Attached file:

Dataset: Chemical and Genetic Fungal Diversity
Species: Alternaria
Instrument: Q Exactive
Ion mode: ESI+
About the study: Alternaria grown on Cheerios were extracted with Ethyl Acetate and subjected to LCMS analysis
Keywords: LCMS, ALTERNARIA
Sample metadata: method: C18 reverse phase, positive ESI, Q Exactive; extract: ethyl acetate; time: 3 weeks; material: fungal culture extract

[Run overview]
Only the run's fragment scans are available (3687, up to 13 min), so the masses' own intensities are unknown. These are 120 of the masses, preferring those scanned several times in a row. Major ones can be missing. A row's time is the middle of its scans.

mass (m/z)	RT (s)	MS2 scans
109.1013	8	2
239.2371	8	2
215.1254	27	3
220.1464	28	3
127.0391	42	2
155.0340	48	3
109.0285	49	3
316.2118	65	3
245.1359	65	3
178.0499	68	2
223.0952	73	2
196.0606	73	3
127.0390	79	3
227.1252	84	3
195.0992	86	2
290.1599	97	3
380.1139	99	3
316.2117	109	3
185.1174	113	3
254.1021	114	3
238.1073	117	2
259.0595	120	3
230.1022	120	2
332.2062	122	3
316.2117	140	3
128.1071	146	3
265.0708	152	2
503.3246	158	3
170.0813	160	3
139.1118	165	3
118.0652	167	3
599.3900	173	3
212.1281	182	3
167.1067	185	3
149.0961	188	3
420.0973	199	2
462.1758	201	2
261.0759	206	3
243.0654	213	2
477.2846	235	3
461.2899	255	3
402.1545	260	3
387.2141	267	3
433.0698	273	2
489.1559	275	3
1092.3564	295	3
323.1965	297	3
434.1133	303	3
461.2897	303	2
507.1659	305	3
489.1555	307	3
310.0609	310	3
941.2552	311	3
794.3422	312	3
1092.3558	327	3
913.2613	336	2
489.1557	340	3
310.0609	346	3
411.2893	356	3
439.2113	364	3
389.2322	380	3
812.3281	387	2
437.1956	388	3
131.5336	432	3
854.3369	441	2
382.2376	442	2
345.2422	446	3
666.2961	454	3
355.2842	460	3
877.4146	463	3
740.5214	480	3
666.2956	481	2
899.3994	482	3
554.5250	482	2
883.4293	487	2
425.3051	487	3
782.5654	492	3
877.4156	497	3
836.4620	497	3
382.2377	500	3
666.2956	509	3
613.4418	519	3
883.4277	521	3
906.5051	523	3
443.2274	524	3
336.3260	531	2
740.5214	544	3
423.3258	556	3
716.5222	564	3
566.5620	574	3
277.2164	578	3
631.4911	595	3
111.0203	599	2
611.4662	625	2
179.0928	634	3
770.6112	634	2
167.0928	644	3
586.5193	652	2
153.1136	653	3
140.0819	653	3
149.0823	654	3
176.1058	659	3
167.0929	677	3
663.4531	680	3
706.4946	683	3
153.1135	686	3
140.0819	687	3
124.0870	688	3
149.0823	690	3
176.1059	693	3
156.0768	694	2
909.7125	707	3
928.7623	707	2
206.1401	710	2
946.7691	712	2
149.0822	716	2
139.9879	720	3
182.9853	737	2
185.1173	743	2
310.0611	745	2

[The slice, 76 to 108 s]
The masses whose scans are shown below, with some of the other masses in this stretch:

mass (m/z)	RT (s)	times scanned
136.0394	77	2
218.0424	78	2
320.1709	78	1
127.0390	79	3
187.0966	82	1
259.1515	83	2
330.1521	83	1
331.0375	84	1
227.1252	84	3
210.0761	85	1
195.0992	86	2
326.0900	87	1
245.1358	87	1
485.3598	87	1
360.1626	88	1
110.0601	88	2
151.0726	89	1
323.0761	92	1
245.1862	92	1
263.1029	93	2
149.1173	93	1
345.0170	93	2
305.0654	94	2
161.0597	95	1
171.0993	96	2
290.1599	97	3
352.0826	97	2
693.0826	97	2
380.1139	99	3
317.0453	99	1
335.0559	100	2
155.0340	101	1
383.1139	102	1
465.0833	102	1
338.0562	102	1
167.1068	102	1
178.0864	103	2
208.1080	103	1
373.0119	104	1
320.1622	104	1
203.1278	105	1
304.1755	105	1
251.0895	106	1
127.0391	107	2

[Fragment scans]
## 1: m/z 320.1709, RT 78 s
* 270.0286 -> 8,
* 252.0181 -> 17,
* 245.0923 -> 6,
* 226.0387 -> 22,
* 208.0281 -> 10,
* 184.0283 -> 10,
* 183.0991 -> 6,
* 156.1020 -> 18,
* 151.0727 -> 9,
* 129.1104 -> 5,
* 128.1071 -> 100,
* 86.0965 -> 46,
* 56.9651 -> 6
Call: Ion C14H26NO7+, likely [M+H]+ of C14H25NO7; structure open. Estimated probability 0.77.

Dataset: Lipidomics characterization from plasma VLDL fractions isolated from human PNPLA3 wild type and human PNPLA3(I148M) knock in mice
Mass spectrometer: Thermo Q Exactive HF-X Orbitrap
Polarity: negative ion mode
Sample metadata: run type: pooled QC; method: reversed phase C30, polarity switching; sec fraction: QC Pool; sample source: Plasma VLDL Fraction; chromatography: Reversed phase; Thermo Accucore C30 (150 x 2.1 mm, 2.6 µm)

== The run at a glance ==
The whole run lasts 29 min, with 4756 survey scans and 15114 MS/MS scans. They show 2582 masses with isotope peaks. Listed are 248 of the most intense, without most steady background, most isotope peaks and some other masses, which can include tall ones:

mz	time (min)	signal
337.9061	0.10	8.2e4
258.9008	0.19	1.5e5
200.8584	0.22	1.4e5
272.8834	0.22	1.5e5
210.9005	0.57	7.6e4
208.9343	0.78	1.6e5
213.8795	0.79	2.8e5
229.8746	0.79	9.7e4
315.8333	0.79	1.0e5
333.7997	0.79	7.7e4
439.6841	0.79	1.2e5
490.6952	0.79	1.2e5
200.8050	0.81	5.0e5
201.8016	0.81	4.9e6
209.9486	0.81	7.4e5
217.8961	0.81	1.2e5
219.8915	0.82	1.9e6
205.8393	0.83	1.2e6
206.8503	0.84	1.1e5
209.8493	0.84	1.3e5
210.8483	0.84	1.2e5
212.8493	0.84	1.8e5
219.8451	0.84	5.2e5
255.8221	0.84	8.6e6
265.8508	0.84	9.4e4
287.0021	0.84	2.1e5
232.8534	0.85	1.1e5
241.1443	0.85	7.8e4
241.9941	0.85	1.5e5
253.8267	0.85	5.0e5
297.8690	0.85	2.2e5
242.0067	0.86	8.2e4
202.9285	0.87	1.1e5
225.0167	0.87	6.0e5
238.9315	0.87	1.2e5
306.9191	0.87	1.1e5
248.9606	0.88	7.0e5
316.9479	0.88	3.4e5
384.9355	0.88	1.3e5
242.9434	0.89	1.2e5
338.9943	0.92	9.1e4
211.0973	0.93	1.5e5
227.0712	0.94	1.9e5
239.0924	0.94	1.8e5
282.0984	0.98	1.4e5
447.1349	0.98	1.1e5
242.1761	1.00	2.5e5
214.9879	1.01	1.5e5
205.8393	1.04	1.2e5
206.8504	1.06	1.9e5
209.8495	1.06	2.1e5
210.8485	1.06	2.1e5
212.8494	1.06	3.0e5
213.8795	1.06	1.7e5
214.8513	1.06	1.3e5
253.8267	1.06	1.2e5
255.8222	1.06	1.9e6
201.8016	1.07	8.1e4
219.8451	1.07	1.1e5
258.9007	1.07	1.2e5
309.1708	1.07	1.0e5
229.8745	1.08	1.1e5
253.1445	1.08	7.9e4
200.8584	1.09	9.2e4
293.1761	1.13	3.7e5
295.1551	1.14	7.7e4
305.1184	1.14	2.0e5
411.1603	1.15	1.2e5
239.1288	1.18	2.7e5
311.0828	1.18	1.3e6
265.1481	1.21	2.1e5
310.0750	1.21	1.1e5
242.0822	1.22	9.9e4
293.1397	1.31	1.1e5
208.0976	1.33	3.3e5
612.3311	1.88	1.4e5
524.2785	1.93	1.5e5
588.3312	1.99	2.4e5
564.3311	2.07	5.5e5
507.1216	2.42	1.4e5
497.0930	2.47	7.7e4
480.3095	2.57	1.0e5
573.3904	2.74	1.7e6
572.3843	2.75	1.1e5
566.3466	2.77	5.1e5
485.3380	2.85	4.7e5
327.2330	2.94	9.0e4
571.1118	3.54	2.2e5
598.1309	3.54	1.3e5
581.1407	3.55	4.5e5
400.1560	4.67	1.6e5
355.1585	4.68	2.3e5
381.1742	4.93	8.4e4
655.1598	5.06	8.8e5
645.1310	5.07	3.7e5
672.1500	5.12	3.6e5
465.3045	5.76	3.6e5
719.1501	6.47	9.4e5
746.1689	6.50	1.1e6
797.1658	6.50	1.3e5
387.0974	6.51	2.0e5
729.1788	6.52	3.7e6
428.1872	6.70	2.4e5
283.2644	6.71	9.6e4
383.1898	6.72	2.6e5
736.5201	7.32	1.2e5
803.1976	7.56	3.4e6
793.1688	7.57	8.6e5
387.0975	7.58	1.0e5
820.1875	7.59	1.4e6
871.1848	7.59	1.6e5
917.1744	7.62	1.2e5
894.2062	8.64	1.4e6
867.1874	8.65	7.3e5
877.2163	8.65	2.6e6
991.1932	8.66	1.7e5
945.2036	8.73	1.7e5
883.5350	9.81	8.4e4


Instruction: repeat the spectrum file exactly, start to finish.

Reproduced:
Dataset: Chemical and Genetic Fungal Diversity
Species: Alternaria
Instrument: Q Exactive
Ion mode: ESI+
About the study: Alternaria grown on Cheerios were extracted with Ethyl Acetate and subjected to LCMS analysis
Keywords: LCMS, ALTERNARIA
Sample metadata: method: C18 reverse phase, positive ESI, Q Exactive; extract: ethyl acetate; time: 3 weeks; material: fungal culture extract

[Run overview]
Only the run's fragment scans are available (3687, up to 13 min), so the masses' own intensities are unknown. These are 120 of the masses, preferring those scanned several times in a row. Major ones can be missing. A row's time is the middle of its scans.

mass (m/z)	RT (s)	MS2 scans
109.1013	8	2
239.2371	8	2
215.1254	27	3
220.1464	28	3
127.0391	42	2
155.0340	48	3
109.0285	49	3
316.2118	65	3
245.1359	65	3
178.0499	68	2
223.0952	73	2
196.0606	73	3
127.0390	79	3
227.1252	84	3
195.0992	86	2
290.1599	97	3
380.1139	99	3
316.2117	109	3
185.1174	113	3
254.1021	114	3
238.1073	117	2
259.0595	120	3
230.1022	120	2
332.2062	122	3
316.2117	140	3
128.1071	146	3
265.0708	152	2
503.3246	158	3
170.0813	160	3
139.1118	165	3
118.0652	167	3
599.3900	173	3
212.1281	182	3
167.1067	185	3
149.0961	188	3
420.0973	199	2
462.1758	201	2
261.0759	206	3
243.0654	213	2
477.2846	235	3
461.2899	255	3
402.1545	260	3
387.2141	267	3
433.0698	273	2
489.1559	275	3
1092.3564	295	3
323.1965	297	3
434.1133	303	3
461.2897	303	2
507.1659	305	3
489.1555	307	3
310.0609	310	3
941.2552	311	3
794.3422	312	3
1092.3558	327	3
913.2613	336	2
489.1557	340	3
310.0609	346	3
411.2893	356	3
439.2113	364	3
389.2322	380	3
812.3281	387	2
437.1956	388	3
131.5336	432	3
854.3369	441	2
382.2376	442	2
345.2422	446	3
666.2961	454	3
355.2842	460	3
877.4146	463	3
740.5214	480	3
666.2956	481	2
899.3994	482	3
554.5250	482	2
883.4293	487	2
425.3051	487	3
782.5654	492	3
877.4156	497	3
836.4620	497	3
382.2377	500	3
666.2956	509	3
613.4418	519	3
883.4277	521	3
906.5051	523	3
443.2274	524	3
336.3260	531	2
740.5214	544	3
423.3258	556	3
716.5222	564	3
566.5620	574	3
277.2164	578	3
631.4911	595	3
111.0203	599	2
611.4662	625	2
179.0928	634	3
770.6112	634	2
167.0928	644	3
586.5193	652	2
153.1136	653	3
140.0819	653	3
149.0823	654	3
176.1058	659	3
167.0929	677	3
663.4531	680	3
706.4946	683	3
153.1135	686	3
140.0819	687	3
124.0870	688	3
149.0823	690	3
176.1059	693	3
156.0768	694	2
909.7125	707	3
928.7623	707	2
206.1401	710	2
946.7691	712	2
149.0822	716	2
139.9879	720	3
182.9853	737	2
185.1173	743	2
310.0611	745	2

[The slice, 76 to 108 s]
The masses whose scans are shown below, with some of the other masses in this stretch:

mass (m/z)	RT (s)	times scanned
136.0394	77	2
218.0424	78	2
320.1709	78	1
127.0390	79	3
187.0966	82	1
259.1515	83	2
330.1521	83	1
331.0375	84	1
227.1252	84	3
210.0761	85	1
195.0992	86	2
326.0900	87	1
245.1358	87	1
485.3598	87	1
360.1626	88	1
110.0601	88	2
151.0726	89	1
323.0761	92	1
245.1862	92	1
263.1029	93	2
149.1173	93	1
345.0170	93	2
305.0654	94	2
161.0597	95	1
171.0993	96	2
290.1599	97	3
352.0826	97	2
693.0826	97	2
380.1139	99	3
317.0453	99	1
335.0559	100	2
155.0340	101	1
383.1139	102	1
465.0833	102	1
338.0562	102	1
167.1068	102	1
178.0864	103	2
208.1080	103	1
373.0119	104	1
320.1622	104	1
203.1278	105	1
304.1755	105	1
251.0895	106	1
127.0391	107	2

[Fragment scans]
## 1: m/z 320.1709, RT 78 s
* 270.0286 -> 8,
* 252.0181 -> 17,
* 245.0923 -> 6,
* 226.0387 -> 22,
* 208.0281 -> 10,
* 184.0283 -> 10,
* 183.0991 -> 6,
* 156.1020 -> 18,
* 151.0727 -> 9,
* 129.1104 -> 5,
* 128.1071 -> 100,
* 86.0965 -> 46,
* 56.9651 -> 6
Call: Ion C14H26NO7+, likely [M+H]+ of C14H25NO7; structure open. Estimated probability 0.77.

Dataset: Lipidomics characterization from plasma VLDL fractions isolated from human PNPLA3 wild type and human PNPLA3(I148M) knock in mice
Mass spectrometer: Thermo Q Exactive HF-X Orbitrap
Polarity: negative ion mode
Sample metadata: run type: pooled QC; method: reversed phase C30, polarity switching; sec fraction: QC Pool; sample source: Plasma VLDL Fraction; chromatography: Reversed phase; Thermo Accucore C30 (150 x 2.1 mm, 2.6 µm)

== The run at a glance ==
The whole run lasts 29 min, with 4756 survey scans and 15114 MS/MS scans. They show 2582 masses with isotope peaks. Listed are 248 of the most intense, without most steady background, most isotope peaks and some other masses, which can include tall ones:

mz	time (min)	signal
337.9061	0.10	8.2e4
258.9008	0.19	1.5e5
200.8584	0.22	1.4e5
272.8834	0.22	1.5e5
210.9005	0.57	7.6e4
208.9343	0.78	1.6e5
213.8795	0.79	2.8e5
229.8746	0.79	9.7e4
315.8333	0.79	1.0e5
333.7997	0.79	7.7e4
439.6841	0.79	1.2e5
490.6952	0.79	1.2e5
200.8050	0.81	5.0e5
201.8016	0.81	4.9e6
209.9486	0.81	7.4e5
217.8961	0.81	1.2e5
219.8915	0.82	1.9e6
205.8393	0.83	1.2e6
206.8503	0.84	1.1e5
209.8493	0.84	1.3e5
210.8483	0.84	1.2e5
212.8493	0.84	1.8e5
219.8451	0.84	5.2e5
255.8221	0.84	8.6e6
265.8508	0.84	9.4e4
287.0021	0.84	2.1e5
232.8534	0.85	1.1e5
241.1443	0.85	7.8e4
241.9941	0.85	1.5e5
253.8267	0.85	5.0e5
297.8690	0.85	2.2e5
242.0067	0.86	8.2e4
202.9285	0.87	1.1e5
225.0167	0.87	6.0e5
238.9315	0.87	1.2e5
306.9191	0.87	1.1e5
248.9606	0.88	7.0e5
316.9479	0.88	3.4e5
384.9355	0.88	1.3e5
242.9434	0.89	1.2e5
338.9943	0.92	9.1e4
211.0973	0.93	1.5e5
227.0712	0.94	1.9e5
239.0924	0.94	1.8e5
282.0984	0.98	1.4e5
447.1349	0.98	1.1e5
242.1761	1.00	2.5e5
214.9879	1.01	1.5e5
205.8393	1.04	1.2e5
206.8504	1.06	1.9e5
209.8495	1.06	2.1e5
210.8485	1.06	2.1e5
212.8494	1.06	3.0e5
213.8795	1.06	1.7e5
214.8513	1.06	1.3e5
253.8267	1.06	1.2e5
255.8222	1.06	1.9e6
201.8016	1.07	8.1e4
219.8451	1.07	1.1e5
258.9007	1.07	1.2e5
309.1708	1.07	1.0e5
229.8745	1.08	1.1e5
253.1445	1.08	7.9e4
200.8584	1.09	9.2e4
293.1761	1.13	3.7e5
295.1551	1.14	7.7e4
305.1184	1.14	2.0e5
411.1603	1.15	1.2e5
239.1288	1.18	2.7e5
311.0828	1.18	1.3e6
265.1481	1.21	2.1e5
310.0750	1.21	1.1e5
242.0822	1.22	9.9e4
293.1397	1.31	1.1e5
208.0976	1.33	3.3e5
612.3311	1.88	1.4e5
524.2785	1.93	1.5e5
588.3312	1.99	2.4e5
564.3311	2.07	5.5e5
507.1216	2.42	1.4e5
497.0930	2.47	7.7e4
480.3095	2.57	1.0e5
573.3904	2.74	1.7e6
572.3843	2.75	1.1e5
566.3466	2.77	5.1e5
485.3380	2.85	4.7e5
327.2330	2.94	9.0e4
571.1118	3.54	2.2e5
598.1309	3.54	1.3e5
581.1407	3.55	4.5e5
400.1560	4.67	1.6e5
355.1585	4.68	2.3e5
381.1742	4.93	8.4e4
655.1598	5.06	8.8e5
645.1310	5.07	3.7e5
672.1500	5.12	3.6e5
465.3045	5.76	3.6e5
719.1501	6.47	9.4e5
746.1689	6.50	1.1e6
797.1658	6.50	1.3e5
387.0974	6.51	2.0e5
729.1788	6.52	3.7e6
428.1872	6.70	2.4e5
283.2644	6.71	9.6e4
383.1898	6.72	2.6e5
736.5201	7.32	1.2e5
803.1976	7.56	3.4e6
793.1688	7.57	8.6e5
387.0975	7.58	1.0e5
820.1875	7.59	1.4e6
871.1848	7.59	1.6e5
917.1744	7.62	1.2e5
894.2062	8.64	1.4e6
867.1874	8.65	7.3e5
877.2163	8.65	2.6e6
991.1932	8.66	1.7e5
945.2036	8.73	1.7e5
883.5350	9.81	8.4e4